Beer

Indiana Allows Sunday Alcohol Sales, Keeps Cold Beer Laws on Books

Prohibition isn't totally defeated yet.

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Birgit Korber | Dreamstime.com

Indiana has repealed its ban on Sunday carry-out alcohol sales, allowing people to buy beer, wine, and liquor on the Lord's Day for the first time since 1816. From now on, Indiana residents won't be forced to shuttle across the Ohio border when they need to pick up some last-minute booze for a party, nor will anyone be reminded mid-checkout that she must forgo that bottle of Merlot until Monday.

While 10 states still prohibit the sale of liquor on Sundays, Indiana had been the only one with a statewide ban on all alcoholic beverages.

"We couldn't unlock the doors until noon," Joel Massoth, owner of Decatur Package Liquors, told WANE on Sunday. "I got here at about ten 'til, and the whole parking lot was packed. Everyone was waiting at the door wanting to be the first one to walk in. Kind of a day in history. It's pretty cool seeing all the customers excited."

But Hoosier State drinkers have many battles left to fight. For instance, Indiana remains the only state to regulate beer based on temperature. Yes, temperature: Gas stations and convenience stores aren't allowed to sell carry-out alcohol that is "iced or cooled." If you want to take some beer home that's already been chilled, you need to get it at a restaurant or a liquor store.

In 2017, the state Senate voted against the repeal of cold beer laws. Public support for repeal was high—around 61 percent, according to a Ball State study—but the Indiana Association of Beverage Retailers lobbied successfully to retain the restrictions. Worse yet, the legislature made the laws more restrictive: A convenience-store chain had added seating and fast-food service to a few of its stores, so they could obtain restaurant status and sell carry-out beer, so Indiana mandated that 60 percent of all alcohol sales must be for on-site consumption if you want that restaurant classification. Republican Gov. Eric Holcomb called that "common sense."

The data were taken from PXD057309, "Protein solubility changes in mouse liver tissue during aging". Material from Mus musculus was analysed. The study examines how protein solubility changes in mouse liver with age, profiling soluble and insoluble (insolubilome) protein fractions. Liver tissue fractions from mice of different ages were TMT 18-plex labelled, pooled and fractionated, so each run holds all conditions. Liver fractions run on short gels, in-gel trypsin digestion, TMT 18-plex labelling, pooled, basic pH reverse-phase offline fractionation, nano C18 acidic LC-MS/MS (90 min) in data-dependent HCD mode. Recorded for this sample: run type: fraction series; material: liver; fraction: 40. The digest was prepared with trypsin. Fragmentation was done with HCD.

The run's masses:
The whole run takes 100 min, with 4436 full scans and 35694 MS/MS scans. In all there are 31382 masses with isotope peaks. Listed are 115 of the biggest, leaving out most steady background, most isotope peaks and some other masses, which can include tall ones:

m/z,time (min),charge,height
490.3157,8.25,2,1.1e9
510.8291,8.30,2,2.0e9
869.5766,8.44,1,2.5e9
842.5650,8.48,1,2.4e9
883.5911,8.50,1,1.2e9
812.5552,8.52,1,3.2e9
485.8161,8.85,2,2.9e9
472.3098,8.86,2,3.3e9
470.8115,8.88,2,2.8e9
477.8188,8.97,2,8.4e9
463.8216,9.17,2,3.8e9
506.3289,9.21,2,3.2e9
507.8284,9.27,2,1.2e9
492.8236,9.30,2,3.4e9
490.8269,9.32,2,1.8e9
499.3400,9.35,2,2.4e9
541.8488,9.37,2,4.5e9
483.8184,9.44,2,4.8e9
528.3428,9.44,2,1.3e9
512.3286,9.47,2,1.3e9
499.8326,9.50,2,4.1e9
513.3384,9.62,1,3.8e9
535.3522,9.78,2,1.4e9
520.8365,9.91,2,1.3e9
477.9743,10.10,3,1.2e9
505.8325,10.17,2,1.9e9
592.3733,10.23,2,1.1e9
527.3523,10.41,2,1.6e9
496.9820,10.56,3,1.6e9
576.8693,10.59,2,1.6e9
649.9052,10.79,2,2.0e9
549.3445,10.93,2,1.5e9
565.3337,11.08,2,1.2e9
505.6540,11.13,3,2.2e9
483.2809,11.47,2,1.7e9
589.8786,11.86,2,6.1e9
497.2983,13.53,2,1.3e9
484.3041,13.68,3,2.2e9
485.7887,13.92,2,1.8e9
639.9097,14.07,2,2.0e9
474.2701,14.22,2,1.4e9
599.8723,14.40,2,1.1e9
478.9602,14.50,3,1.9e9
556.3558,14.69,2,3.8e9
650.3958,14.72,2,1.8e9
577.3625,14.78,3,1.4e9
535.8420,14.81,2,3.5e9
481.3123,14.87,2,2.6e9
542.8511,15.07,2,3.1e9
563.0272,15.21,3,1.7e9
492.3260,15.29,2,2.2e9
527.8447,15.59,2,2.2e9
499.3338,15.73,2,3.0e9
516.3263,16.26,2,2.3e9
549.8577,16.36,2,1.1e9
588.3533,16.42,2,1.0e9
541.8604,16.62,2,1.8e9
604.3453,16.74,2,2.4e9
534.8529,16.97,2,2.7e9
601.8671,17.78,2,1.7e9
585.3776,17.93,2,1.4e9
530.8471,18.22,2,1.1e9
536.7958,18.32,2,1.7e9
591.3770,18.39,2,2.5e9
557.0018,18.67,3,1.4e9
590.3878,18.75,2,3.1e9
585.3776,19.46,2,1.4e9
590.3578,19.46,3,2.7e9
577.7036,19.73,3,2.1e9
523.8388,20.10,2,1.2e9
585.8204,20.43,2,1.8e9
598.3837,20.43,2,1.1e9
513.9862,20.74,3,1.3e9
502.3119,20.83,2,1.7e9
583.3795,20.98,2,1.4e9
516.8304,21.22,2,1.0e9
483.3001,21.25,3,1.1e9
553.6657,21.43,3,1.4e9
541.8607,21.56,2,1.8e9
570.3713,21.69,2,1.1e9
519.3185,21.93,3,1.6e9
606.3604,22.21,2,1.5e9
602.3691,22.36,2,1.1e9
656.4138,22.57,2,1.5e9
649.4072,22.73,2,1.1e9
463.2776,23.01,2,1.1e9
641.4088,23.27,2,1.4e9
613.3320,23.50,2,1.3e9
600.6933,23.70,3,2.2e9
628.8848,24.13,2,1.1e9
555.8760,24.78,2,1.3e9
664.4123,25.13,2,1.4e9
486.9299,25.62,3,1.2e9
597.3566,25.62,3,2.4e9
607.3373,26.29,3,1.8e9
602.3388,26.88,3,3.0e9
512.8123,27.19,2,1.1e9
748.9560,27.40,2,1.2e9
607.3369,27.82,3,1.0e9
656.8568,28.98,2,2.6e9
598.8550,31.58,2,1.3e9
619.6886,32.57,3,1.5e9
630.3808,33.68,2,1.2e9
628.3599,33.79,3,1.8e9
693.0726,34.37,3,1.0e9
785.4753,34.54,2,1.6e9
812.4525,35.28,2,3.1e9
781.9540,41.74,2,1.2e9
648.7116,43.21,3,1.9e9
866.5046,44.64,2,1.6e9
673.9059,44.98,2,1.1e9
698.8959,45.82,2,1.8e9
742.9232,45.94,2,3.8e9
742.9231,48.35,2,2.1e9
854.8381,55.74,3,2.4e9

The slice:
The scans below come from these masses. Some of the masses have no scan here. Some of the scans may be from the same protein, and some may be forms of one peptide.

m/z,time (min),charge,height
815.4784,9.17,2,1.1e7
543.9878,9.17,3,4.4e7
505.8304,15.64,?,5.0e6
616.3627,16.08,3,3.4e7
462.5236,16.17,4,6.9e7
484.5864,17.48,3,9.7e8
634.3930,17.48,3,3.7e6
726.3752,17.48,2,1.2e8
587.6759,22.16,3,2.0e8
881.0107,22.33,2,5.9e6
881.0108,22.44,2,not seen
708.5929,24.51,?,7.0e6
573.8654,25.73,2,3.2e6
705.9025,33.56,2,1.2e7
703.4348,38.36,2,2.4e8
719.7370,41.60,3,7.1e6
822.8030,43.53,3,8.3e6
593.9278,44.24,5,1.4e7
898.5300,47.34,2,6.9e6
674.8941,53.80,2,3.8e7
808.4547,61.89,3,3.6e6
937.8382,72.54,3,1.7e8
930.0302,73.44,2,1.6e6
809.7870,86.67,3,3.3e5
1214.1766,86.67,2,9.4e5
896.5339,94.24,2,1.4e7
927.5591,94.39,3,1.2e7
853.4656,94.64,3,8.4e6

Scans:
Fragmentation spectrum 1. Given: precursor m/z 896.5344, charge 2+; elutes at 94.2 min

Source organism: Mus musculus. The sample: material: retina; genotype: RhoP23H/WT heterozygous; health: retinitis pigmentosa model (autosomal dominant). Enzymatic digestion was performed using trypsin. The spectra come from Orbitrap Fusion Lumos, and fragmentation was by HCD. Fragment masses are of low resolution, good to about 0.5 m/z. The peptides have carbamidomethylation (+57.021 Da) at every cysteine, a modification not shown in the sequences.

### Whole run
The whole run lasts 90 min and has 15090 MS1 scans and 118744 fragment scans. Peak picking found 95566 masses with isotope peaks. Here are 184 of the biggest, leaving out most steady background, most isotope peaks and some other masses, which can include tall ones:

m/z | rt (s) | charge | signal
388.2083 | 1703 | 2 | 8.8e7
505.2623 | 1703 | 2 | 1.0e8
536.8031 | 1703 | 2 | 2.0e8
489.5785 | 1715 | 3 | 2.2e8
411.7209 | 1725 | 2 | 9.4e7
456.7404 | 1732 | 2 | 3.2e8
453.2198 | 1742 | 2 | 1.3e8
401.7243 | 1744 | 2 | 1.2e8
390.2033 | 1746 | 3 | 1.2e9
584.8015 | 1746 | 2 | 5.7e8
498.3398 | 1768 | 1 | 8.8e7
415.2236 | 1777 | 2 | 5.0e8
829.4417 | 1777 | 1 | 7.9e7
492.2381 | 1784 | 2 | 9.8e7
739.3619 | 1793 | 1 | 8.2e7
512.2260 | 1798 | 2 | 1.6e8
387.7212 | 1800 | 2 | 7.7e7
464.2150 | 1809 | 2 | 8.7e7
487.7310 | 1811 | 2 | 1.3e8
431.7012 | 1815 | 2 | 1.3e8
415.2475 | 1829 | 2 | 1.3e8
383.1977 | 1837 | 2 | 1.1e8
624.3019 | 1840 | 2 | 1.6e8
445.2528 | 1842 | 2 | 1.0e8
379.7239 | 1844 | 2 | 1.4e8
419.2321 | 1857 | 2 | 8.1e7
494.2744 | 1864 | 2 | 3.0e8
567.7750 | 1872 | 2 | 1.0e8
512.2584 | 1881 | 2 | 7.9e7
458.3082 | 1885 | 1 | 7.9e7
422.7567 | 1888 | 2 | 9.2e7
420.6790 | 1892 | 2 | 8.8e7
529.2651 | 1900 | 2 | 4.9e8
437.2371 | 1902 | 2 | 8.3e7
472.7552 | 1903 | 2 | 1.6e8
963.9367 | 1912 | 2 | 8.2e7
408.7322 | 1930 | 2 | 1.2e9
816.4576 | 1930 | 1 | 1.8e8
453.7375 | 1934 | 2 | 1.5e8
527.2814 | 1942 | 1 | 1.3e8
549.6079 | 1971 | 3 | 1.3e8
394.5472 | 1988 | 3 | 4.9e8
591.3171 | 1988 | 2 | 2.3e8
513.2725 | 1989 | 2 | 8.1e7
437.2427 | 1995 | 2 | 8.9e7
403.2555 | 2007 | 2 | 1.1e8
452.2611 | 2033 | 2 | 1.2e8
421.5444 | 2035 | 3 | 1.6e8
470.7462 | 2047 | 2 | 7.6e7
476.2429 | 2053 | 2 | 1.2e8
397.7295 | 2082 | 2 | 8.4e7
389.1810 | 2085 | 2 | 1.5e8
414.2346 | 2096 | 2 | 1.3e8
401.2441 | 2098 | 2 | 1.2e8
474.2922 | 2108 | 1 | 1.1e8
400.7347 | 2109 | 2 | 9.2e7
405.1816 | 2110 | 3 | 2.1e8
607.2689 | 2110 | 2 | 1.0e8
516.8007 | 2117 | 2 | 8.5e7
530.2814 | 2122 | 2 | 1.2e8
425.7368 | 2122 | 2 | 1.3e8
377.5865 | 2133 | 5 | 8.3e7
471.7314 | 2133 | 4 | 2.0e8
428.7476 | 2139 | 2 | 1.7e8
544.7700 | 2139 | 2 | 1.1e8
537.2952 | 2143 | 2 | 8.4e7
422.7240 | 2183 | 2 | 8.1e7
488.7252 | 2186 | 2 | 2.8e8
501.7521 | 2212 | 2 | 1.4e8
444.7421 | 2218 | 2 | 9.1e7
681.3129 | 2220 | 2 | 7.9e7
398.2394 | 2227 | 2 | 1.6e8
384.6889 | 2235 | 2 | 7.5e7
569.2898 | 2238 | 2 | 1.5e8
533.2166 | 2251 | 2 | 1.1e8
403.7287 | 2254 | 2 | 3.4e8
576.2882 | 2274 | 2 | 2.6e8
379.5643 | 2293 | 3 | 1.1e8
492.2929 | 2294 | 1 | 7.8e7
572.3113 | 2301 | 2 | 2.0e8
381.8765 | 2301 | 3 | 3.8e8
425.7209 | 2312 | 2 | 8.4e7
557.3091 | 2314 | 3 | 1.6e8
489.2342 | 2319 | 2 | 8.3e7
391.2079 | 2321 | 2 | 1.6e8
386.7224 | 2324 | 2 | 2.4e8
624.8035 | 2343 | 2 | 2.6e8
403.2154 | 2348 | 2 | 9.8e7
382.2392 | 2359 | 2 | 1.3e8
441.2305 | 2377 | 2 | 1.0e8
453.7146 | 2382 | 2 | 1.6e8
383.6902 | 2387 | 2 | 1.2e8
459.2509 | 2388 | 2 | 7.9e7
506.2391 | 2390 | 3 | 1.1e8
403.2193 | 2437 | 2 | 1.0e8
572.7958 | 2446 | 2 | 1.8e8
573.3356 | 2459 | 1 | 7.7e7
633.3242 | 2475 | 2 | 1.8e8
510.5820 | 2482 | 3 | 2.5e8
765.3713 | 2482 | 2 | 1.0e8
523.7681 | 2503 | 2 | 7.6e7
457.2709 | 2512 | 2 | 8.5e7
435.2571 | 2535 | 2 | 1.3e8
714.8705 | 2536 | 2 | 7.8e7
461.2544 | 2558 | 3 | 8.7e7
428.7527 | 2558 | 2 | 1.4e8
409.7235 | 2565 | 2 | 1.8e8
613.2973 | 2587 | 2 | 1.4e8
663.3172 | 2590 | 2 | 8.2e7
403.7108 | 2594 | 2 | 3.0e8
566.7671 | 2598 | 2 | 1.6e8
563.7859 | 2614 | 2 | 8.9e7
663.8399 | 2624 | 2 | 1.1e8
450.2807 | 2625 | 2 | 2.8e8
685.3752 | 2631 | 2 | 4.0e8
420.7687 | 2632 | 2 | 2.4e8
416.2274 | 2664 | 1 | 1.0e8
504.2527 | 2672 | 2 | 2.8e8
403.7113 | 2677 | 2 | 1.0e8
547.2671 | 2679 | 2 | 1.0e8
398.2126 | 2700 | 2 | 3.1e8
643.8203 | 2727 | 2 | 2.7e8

Yet the fight is far from settled. Shortly after he signed the bill, Gov. Holcomb was asked whether Hoosiers could expect a change in cold beer laws.

"We will cross that bridge when we come to it," the governor said.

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  1. I wonder how much of a deterrence to alcoholism and misbehavior these absurd little obstacles actually are. I can’t buy liqor on Sundays, and I’m not sure that’s changing this year even as other stupid regs are finally being lifted. But I can be desperate and get 3-point beer (soon to be a thing of the past) and attempt to get a buzz, or I could go to a restaurant and get as shitfaced as you like. The point is, apparently Jesus is watching only in very specific instances.

    1. What state do you live in?

      1. Oklahoma. New laws go into effect in October.

        1. Have you ever considered moving? You can’t get more red than Oklahoma.

          1. Actually I prefer to visit liberal enclaves rather than live in them. Liberals are insufferable in large numbers.

            1. How do you manage to live with yourself?

              1. There’s just the one of him.

    2. I wonder how much of a deterrence to alcoholism and misbehavior these absurd little obstacles actually are.

      Having grown up under these laws the notion that ‘Prohibition isn’t dead yet.’ is laughable. Not that I like the laws or think they should be enforced, but they were established well before nation-wide prohibition and starts to get into the ‘bad actors on all sides’ sort of issue.

      I know Marijuana legalization advocates would be ecstatic if you could buy pre-rolled marijuana cigarettes out of any local gas station but had to go to a proper head shop or dispensary 6 days a week to get loose baggies of weed.

    3. The real reason behind these blue laws (at least in Indiana) had very little to do with religion, and a lot more to do with liquor stores trying to hold on to their monopolies. It’s cronyism at it’s finest. Liquor stores don’t want to be open on Sundays because in significantly increases their operating costs. If other stores can’t sell beer on Sundays anyway, then they don’t lose out on sales (or so the story goes).

      The cold beer laws are due to the exact same issue.

      1. Liquor stores were that influential in 1816? I guess they could’ve been, considering it was a frontier state that might’ve had 1 liquor store.

  2. I remember being in Kansas City once, when Kansas had no Sunday alcohol but Missouri did. State Line Road was totally empty on one side and crowded as hell on the other side. Truly a weird spectacle.

    1. Same issue in Harrison, OH/IN. The state line goes down the middle of Main Street. Bars close earlier on one side, mass exodus to the other side.

      1. State Street, not Main Street.

  3. So glad I moved out of that holy roller hell hole.

  4. “Hold my beer and pray this.”

    ALTERNATE JOKE:

    “Hey, those Novus Ordo hymns sound great!”

    “Drunk on Sunday morning? For shame!”

    1. Church is just better when you’re drunk.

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